As new details emerge about Rep. Matt Gaetz’s role in an alleged sex ring, The Daily Beast has obtained several documents showing that the suspected ringleader of the group, Joel Greenberg, made more than 150 Venmo payments to dozens of young women, and to a girl who was 17 at the time.
The payment from Greenberg, an accused sex trafficker, to the 17-year-old took place in June 2017. It was for $300 and, according to the memo field, was for “Food.”
Greenberg’s relationship with Gaetz, and the money Greenberg paid to women, is a focal point for the Justice Department investigation into Gaetz. And the new documents obtained by The Daily Beast—containing years of online financial transactions—establish a clear pattern: Greenberg paid multiple young women (and at least one girl) hundreds, and sometimes thousands, of dollars on Venmo in one transaction after another.
Nearly a year after Greenberg’s June 2017 payment, Gaetz Venmo’d Greenberg to “Hit up ___,” using a nickname for the teen. She was 18 years old by then, and as The Daily Beast reported, Greenberg described the payment as being for “School.”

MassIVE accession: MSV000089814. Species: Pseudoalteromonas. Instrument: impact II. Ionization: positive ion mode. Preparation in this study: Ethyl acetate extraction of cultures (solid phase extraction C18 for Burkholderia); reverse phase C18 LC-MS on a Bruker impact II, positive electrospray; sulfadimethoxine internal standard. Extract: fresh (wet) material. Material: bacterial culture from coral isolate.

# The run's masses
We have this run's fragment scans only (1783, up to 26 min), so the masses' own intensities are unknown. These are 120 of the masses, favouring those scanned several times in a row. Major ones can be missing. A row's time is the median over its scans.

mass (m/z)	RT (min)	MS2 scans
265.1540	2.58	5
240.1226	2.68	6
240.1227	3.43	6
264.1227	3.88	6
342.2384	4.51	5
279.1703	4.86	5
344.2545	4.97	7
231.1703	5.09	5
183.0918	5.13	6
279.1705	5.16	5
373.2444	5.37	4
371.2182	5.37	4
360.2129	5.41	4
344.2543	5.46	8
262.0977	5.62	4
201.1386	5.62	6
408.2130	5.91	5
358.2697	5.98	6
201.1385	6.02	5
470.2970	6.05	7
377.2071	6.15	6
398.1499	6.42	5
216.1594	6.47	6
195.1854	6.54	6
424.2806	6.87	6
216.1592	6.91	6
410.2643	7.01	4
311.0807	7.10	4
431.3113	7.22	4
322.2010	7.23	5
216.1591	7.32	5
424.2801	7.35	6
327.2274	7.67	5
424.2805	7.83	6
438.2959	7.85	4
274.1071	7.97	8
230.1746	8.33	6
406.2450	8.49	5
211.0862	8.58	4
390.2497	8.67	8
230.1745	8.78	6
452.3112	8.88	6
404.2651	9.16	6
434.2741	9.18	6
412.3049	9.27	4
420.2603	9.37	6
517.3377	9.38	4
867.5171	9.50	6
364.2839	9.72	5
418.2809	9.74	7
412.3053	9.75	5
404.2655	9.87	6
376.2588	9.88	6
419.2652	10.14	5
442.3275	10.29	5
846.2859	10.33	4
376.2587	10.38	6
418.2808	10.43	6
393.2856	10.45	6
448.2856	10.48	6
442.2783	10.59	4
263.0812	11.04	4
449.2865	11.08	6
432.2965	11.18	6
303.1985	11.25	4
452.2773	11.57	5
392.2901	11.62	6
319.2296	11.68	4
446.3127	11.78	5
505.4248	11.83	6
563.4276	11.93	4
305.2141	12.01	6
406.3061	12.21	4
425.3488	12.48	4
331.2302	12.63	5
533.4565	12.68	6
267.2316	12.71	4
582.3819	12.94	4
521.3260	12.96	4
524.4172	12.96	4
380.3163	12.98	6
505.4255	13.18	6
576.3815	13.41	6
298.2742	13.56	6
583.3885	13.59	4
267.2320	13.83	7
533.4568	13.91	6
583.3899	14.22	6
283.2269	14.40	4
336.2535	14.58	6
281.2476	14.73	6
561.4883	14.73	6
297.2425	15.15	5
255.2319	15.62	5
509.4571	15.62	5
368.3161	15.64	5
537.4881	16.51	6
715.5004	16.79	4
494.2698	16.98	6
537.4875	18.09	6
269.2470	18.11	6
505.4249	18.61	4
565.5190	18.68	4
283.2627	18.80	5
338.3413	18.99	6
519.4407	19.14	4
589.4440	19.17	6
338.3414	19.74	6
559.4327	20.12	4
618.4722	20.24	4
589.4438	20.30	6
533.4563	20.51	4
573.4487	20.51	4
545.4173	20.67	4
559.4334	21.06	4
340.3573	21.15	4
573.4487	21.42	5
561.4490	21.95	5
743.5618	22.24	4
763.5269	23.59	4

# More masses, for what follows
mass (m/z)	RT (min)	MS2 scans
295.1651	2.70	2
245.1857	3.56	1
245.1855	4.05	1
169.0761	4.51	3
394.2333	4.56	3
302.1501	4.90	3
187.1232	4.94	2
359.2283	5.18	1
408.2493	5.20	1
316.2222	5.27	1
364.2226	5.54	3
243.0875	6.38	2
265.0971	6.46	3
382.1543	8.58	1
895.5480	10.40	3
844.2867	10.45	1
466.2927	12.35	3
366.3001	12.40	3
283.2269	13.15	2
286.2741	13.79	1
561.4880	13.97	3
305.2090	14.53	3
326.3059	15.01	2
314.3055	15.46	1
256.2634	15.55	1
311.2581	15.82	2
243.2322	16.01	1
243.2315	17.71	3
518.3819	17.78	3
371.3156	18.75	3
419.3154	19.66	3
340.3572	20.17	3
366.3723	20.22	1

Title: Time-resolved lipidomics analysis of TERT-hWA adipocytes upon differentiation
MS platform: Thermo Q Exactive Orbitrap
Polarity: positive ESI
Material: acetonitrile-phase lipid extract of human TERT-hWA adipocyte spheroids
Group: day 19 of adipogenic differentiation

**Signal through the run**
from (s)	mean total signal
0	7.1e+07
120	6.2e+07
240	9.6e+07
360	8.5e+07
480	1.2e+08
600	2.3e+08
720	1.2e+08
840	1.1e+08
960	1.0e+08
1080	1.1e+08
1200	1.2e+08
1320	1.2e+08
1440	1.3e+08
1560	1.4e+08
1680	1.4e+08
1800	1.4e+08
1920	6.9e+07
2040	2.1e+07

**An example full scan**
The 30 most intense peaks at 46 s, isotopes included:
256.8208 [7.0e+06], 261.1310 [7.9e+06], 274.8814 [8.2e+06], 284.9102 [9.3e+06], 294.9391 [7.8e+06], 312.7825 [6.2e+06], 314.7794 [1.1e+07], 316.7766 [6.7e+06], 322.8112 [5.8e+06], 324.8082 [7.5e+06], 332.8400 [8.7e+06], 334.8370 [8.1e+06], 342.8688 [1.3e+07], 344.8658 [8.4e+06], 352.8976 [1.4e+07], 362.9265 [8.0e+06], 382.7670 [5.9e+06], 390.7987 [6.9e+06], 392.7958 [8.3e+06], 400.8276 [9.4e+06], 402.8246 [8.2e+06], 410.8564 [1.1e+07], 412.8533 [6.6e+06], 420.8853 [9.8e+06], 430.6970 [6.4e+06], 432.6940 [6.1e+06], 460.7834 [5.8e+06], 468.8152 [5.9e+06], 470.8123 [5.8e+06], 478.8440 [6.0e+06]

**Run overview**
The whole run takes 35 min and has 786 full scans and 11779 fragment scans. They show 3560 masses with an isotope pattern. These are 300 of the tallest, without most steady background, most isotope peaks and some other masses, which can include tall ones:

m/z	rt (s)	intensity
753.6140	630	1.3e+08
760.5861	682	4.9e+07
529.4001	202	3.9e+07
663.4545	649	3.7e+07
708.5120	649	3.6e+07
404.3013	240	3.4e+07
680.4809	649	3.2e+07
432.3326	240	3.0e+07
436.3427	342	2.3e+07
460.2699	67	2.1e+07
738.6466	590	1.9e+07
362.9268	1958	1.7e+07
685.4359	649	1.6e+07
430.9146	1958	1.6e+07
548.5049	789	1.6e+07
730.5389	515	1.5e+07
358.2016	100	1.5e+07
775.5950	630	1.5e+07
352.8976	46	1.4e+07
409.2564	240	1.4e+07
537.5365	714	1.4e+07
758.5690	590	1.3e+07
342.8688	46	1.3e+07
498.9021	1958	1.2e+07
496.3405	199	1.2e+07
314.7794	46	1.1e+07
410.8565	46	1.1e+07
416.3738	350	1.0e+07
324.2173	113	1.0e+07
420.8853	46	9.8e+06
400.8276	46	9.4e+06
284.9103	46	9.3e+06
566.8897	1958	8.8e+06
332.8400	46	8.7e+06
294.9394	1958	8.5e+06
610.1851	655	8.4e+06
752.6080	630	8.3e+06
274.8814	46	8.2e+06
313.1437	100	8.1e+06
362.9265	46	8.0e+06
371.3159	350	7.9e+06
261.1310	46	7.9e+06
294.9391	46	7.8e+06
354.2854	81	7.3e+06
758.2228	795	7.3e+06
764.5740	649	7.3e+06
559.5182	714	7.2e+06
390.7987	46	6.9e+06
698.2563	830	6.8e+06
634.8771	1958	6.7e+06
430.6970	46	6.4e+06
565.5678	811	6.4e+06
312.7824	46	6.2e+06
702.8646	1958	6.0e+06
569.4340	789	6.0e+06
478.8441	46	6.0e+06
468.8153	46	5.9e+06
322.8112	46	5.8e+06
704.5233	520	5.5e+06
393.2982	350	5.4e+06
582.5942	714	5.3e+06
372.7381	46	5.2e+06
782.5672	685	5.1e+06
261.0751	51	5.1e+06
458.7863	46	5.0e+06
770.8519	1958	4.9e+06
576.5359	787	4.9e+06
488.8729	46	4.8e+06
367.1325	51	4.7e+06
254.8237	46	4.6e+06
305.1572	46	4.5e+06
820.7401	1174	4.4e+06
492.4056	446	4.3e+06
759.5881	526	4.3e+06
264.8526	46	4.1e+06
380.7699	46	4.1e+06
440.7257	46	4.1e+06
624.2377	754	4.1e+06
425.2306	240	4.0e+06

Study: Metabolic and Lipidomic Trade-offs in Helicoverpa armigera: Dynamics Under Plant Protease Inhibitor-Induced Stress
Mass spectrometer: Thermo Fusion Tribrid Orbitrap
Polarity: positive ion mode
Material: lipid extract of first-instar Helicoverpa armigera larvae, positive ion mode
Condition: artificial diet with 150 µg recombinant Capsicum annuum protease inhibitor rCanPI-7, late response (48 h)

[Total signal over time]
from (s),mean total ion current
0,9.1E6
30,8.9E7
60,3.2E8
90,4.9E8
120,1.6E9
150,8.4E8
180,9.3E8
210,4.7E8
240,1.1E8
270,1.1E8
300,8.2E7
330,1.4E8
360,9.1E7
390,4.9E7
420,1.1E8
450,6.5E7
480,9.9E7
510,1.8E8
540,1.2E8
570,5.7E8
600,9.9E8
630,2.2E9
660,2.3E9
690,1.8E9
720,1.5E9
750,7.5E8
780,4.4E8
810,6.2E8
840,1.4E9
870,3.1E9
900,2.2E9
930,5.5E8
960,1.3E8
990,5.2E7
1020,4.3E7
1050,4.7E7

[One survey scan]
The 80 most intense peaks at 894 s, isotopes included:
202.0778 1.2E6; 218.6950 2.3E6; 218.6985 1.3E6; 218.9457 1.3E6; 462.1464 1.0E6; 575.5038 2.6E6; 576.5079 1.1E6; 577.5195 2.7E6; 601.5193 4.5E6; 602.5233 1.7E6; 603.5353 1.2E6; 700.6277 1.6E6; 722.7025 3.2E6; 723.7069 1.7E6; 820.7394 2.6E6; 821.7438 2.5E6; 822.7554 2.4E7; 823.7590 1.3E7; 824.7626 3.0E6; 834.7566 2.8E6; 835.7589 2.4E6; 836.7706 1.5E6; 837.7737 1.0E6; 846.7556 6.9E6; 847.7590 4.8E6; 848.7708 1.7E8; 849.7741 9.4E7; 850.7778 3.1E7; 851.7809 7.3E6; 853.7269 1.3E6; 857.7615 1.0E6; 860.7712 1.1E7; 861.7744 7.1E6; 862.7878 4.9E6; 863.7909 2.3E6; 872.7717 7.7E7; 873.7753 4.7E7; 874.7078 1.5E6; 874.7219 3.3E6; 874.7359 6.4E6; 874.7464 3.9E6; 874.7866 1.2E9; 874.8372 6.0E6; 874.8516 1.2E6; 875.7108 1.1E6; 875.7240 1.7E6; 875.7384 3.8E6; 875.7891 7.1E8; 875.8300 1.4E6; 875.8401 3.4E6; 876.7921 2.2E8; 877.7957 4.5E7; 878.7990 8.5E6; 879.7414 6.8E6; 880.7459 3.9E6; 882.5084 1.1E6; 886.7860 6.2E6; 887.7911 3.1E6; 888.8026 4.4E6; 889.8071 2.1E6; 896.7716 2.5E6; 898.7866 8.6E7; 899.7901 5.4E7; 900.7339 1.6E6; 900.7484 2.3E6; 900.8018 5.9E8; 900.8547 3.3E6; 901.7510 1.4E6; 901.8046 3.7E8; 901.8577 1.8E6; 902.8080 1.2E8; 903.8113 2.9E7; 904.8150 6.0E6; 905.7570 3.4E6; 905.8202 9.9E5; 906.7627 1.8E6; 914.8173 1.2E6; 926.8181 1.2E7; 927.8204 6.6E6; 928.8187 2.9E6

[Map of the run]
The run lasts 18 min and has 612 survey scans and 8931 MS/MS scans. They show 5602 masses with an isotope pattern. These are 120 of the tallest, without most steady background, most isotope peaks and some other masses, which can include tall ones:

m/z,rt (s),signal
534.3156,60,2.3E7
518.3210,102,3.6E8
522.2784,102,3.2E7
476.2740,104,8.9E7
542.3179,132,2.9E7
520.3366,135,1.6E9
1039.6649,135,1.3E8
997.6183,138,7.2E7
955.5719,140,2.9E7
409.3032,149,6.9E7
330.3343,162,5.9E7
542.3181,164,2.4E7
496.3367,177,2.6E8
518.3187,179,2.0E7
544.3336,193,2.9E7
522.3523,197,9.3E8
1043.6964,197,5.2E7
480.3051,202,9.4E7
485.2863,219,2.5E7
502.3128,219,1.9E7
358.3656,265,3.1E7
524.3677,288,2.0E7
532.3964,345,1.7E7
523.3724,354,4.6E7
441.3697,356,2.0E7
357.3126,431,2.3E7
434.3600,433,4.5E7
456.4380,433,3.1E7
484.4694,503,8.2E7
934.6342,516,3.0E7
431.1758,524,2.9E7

It was one of at least 16 Venmo payments to 12 different women listed as being for “School.” Typically, the payments were for around $500, but also went higher than $1,000 in the transactions obtained by The Daily Beast.
Gaetz made only one previously unreported transaction in the newly obtained documents: a payment from the Florida congressman to the former Seminole County tax commissioner for $300 on November 1, 2018, with the love hotel emoji (“🏩”) in the memo field. The Daily Beast was unable to tie that transaction directly to any woman, but confirmed that Greenberg booked one night for that date at The Alfond Inn, a luxury hotel in Winter Park, Florida.
Greenberg—who was a close associate of Gaetz—now sits in jail after being indicted on 33 counts, including sex trafficking, conspiracy to bribe a public official, and stalking. The federal indictment claims Greenberg was “engaged in ‘sugar daddy’ relationships,” and he is said to be helping federal agents in their now-expanded investigation into the GOP congressman from the Florida panhandle.